How SMART Strategy Setting Can Help You Reach Your Health Goals
- By: PC Lupus Hope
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When it comes to wellness, many people commonly set individual health goals, such as engaging in regular physical activity, eating a healthy diet, quitting smoking, moderating alcohol intake, and following a consistent dietary supplement regimen. I had to do that after being diagnosed with lupus. It was a significant change of habits and very challenging.
Whether your health goals include improving your general well-being or achieving a specific health outcome, consistently following a wellness plan for an extended time is challenging and essential to achieving results.
Have you ever heard about a goal strategy known as SMART? It helped me a lot during my change of habits.
Developed in 1981 by George T. Doran, SMART goals criteria improve management goals and objectives overall success.
Specific: the goal targets a specific area for improvement;
Measurable: the goal quantifies or suggests an indicator of progress;
Attainable: the goal is achievable;
Realistic: the goal states which results can be realistically achieved based on resources;
Time-related: the goal specifies when the result(s) can be achieved.
Keep the SMART goals criteria in mind when working with your practitioner to develop your wellness plan:
- Narrow your goal down to one specific health factor.
Setting a goal to “improve physical fitness”, for example, maybe too vague or general. In this case, you can ask yourself “which factor of fitness is most important to me?” The response may be something like achieving a healthy weight in order to feel more comfortable or improving cardiovascular endurance to participate in a race. Use your response to this question to determine a specific area for improvement.
2. Determine how you’ll measure your progress regularly—and do it!
Measuring your progress may include:
- Using a wellness app for tracking your health behaviors and progress.
- Tracking progress manually in a calendar.
- Using a wearable device such as a step counter.
- Setting regular follow-up appointments to check in with your practitioner.
A study on long-term adherence to calcium and vitamin D supplementation evaluated the impact of a patient motivation strategy consisting of follow-up visits every six months. The results suggest that follow-up visits every six months increase adherence to the supplement regimen.
3. Consult with your integrative healthcare practitioner(s) about what is attainable.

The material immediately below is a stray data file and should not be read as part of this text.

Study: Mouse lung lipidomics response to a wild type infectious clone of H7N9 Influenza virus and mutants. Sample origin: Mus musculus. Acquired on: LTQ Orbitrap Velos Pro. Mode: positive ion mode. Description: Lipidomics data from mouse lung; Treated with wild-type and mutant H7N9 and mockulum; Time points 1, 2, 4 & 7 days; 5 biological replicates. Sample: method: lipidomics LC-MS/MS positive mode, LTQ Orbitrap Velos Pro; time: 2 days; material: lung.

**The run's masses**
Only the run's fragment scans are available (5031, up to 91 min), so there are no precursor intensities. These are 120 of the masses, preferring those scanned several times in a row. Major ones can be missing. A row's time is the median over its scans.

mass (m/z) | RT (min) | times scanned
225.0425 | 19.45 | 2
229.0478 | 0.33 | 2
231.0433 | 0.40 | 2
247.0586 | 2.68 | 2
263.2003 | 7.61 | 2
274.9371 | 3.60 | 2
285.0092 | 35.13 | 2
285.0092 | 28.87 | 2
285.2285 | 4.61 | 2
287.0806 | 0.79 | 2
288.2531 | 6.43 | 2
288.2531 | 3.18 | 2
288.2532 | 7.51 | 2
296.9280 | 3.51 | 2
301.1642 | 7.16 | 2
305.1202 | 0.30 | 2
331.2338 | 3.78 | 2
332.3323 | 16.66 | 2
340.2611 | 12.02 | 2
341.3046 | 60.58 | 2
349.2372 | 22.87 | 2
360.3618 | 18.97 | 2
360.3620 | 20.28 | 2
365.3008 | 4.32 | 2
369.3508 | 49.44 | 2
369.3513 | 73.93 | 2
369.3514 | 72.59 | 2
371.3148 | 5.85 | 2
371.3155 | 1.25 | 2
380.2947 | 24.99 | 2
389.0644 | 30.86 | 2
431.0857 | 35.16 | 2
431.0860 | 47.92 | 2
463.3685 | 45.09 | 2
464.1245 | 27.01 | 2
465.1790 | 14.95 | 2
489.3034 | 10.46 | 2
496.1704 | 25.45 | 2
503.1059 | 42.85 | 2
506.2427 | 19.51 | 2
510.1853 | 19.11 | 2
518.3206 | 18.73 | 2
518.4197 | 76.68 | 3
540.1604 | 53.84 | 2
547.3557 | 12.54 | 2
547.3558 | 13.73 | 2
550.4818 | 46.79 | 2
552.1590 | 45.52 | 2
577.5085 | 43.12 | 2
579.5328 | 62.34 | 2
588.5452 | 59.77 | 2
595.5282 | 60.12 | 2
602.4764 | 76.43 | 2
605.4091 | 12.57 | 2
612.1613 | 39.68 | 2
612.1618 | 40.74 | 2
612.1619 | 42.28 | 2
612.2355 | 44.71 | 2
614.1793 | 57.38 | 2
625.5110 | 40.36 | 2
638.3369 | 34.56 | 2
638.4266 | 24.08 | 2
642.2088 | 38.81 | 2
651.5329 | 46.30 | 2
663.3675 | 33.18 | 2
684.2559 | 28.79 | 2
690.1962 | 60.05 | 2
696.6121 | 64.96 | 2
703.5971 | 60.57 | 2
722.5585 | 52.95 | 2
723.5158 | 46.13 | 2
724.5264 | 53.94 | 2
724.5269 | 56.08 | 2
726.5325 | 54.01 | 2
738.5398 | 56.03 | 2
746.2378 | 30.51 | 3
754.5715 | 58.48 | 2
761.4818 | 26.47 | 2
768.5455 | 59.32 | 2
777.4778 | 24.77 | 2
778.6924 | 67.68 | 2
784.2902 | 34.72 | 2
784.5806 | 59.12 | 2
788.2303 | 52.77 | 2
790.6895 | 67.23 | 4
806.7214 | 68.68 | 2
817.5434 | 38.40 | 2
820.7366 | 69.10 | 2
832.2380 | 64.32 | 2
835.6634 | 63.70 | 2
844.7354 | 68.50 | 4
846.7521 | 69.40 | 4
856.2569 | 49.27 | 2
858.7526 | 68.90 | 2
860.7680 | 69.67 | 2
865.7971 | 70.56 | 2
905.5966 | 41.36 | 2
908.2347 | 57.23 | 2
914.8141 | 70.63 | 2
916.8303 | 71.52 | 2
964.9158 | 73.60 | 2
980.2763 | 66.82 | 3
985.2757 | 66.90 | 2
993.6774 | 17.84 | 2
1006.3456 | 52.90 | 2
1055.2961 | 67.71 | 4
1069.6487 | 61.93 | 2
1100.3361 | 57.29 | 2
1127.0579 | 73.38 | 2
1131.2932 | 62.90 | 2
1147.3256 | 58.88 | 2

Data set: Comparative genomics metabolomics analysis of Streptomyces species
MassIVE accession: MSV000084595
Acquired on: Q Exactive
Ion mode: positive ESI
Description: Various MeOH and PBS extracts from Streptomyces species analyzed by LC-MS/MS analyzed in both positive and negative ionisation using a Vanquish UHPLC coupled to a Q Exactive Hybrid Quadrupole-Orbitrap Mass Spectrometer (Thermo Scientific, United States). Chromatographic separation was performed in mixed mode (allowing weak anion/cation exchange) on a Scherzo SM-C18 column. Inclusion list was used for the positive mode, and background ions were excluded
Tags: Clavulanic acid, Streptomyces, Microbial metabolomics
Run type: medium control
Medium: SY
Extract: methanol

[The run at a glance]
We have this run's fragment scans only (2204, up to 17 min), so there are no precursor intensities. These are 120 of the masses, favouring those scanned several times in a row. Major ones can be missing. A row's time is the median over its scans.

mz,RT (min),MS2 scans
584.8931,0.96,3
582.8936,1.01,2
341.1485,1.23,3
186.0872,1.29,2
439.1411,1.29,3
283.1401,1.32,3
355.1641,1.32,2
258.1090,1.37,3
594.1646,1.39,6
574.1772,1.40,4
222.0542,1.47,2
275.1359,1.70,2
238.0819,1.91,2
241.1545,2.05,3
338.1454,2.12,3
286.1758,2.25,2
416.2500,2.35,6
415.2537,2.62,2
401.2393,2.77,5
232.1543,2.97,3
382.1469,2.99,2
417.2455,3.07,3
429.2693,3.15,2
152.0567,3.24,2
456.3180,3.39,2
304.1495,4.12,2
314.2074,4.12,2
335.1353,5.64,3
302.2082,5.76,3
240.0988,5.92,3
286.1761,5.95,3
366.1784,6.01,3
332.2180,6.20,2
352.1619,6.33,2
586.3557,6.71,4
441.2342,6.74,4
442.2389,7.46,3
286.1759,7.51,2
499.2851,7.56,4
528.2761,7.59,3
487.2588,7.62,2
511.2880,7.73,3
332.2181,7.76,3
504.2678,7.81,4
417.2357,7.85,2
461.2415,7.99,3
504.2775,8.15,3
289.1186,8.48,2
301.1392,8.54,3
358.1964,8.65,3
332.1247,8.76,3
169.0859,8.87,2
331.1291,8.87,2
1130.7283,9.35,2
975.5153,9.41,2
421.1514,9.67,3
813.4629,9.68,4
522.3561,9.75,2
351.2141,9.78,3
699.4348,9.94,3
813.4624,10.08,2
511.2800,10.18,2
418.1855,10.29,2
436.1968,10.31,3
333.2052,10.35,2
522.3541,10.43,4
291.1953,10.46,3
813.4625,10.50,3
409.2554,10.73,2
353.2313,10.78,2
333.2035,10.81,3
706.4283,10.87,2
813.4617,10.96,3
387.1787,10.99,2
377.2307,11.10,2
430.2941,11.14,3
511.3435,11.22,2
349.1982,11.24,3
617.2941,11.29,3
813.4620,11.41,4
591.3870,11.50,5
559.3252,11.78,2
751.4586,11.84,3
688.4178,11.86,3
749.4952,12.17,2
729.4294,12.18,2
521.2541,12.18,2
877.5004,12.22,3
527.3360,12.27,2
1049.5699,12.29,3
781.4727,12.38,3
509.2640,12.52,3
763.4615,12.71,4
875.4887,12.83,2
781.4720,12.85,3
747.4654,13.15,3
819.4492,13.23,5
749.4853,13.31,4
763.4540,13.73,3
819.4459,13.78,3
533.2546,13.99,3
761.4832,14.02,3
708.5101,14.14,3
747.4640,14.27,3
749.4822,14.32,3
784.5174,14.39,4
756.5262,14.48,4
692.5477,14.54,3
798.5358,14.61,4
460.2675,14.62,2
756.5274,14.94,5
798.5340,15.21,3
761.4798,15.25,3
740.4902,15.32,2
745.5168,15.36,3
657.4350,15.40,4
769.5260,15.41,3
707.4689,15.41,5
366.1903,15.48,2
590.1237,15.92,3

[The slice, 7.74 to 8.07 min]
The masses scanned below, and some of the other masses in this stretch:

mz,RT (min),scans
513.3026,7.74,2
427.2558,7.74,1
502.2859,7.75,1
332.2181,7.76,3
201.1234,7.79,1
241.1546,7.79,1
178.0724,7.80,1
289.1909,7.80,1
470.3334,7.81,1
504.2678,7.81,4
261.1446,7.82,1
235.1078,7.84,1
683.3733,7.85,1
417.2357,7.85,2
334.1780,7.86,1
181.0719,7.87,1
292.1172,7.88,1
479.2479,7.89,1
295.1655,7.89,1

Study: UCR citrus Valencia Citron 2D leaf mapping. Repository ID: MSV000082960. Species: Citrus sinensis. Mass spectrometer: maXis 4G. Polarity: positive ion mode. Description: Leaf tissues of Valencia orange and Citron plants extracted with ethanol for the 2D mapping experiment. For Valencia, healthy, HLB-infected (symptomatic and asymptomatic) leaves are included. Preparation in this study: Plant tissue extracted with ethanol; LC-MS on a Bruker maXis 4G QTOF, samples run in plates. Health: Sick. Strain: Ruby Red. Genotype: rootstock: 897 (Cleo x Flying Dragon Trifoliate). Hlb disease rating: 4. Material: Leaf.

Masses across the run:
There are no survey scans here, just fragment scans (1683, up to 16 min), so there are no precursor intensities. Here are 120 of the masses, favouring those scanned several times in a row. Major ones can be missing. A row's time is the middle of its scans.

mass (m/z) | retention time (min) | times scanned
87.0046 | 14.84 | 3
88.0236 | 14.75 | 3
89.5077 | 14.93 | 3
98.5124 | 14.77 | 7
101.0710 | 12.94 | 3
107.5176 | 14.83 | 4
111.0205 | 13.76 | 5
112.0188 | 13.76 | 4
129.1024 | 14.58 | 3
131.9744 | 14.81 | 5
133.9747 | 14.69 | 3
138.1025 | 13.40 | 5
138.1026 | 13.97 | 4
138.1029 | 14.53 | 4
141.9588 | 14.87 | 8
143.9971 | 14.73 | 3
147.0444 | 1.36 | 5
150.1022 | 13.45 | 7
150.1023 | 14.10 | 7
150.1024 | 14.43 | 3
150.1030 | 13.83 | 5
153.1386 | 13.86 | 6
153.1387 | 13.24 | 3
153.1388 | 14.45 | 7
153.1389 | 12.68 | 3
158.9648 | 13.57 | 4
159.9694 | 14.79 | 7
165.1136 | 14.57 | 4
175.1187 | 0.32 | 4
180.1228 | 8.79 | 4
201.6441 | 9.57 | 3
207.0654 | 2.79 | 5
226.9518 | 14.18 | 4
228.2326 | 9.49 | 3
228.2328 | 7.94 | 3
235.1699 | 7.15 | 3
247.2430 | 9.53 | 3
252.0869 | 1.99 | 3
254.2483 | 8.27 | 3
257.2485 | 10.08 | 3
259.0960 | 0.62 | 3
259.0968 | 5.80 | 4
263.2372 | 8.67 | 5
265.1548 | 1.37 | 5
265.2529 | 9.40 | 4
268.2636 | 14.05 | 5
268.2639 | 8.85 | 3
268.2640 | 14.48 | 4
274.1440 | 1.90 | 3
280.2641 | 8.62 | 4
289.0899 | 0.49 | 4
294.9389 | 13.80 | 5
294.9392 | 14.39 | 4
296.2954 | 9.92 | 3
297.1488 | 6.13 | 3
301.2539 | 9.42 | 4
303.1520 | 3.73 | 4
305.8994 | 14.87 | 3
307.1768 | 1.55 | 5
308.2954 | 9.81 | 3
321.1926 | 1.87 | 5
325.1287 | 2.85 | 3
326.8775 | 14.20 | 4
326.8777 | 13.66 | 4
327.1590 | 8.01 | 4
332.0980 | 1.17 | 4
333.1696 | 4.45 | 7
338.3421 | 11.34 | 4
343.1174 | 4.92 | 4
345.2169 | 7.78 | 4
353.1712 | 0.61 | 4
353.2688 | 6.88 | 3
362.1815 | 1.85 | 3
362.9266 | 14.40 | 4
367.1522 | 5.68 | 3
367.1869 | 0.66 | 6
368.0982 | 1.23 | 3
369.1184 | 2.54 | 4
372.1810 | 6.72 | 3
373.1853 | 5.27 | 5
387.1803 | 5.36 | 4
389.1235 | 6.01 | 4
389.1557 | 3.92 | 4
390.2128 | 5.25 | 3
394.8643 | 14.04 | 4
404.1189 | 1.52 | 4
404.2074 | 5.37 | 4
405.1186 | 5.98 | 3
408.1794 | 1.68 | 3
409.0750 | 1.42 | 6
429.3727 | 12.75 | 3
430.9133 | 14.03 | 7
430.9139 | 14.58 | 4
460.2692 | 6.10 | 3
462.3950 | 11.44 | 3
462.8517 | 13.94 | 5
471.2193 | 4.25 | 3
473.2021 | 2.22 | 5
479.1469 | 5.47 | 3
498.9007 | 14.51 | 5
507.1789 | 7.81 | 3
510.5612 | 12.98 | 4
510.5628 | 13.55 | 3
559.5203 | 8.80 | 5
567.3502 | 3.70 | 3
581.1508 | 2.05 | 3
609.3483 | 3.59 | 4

Your healthcare team is the best resource to help you prioritize your individual needs based on their knowledge and clinical expertise. They can also advise you as to whether your health goal is achievable or should change somehow.
4. Consider whether your plan is Realistic based on your schedule and available resources.
Look at your weekly schedule and decide how much time you can dedicate to the activities involved in your health goals, such as doing groceries, preparing meals, and exercising. You may find it helpful to schedule the activity, so your dedicated time to work towards your health goal is protected if something comes up.
You may want to keep in mind the tangible things you might need, such as exercise equipment, kitchen appliances, or a membership for a program or facility such as a gym or yoga studio. If what you require is not realistic to get, you can make adjustments to your goal.
5. Remember that the Time-related aspect is only a guideline.
There may be times that you are not progressing toward your health goal as quickly as you’d like. Be compassionate with yourself and remember that even carving out five minutes to work on your plan is considered a step in the right direction.
6. Seek social support from your family members and loved ones.
Family and friends may be able to support you with your health goals by helping you stay motivated and engaged. Having social support while making dietary or lifestyle changes can also make the transition easier.
A study examined the impact of a supportive partner on adherence to a dietary supplement protocol in pregnant women. Participants in the study who had social support at home reported higher adherence support, positively associated with calcium supplementation adherence.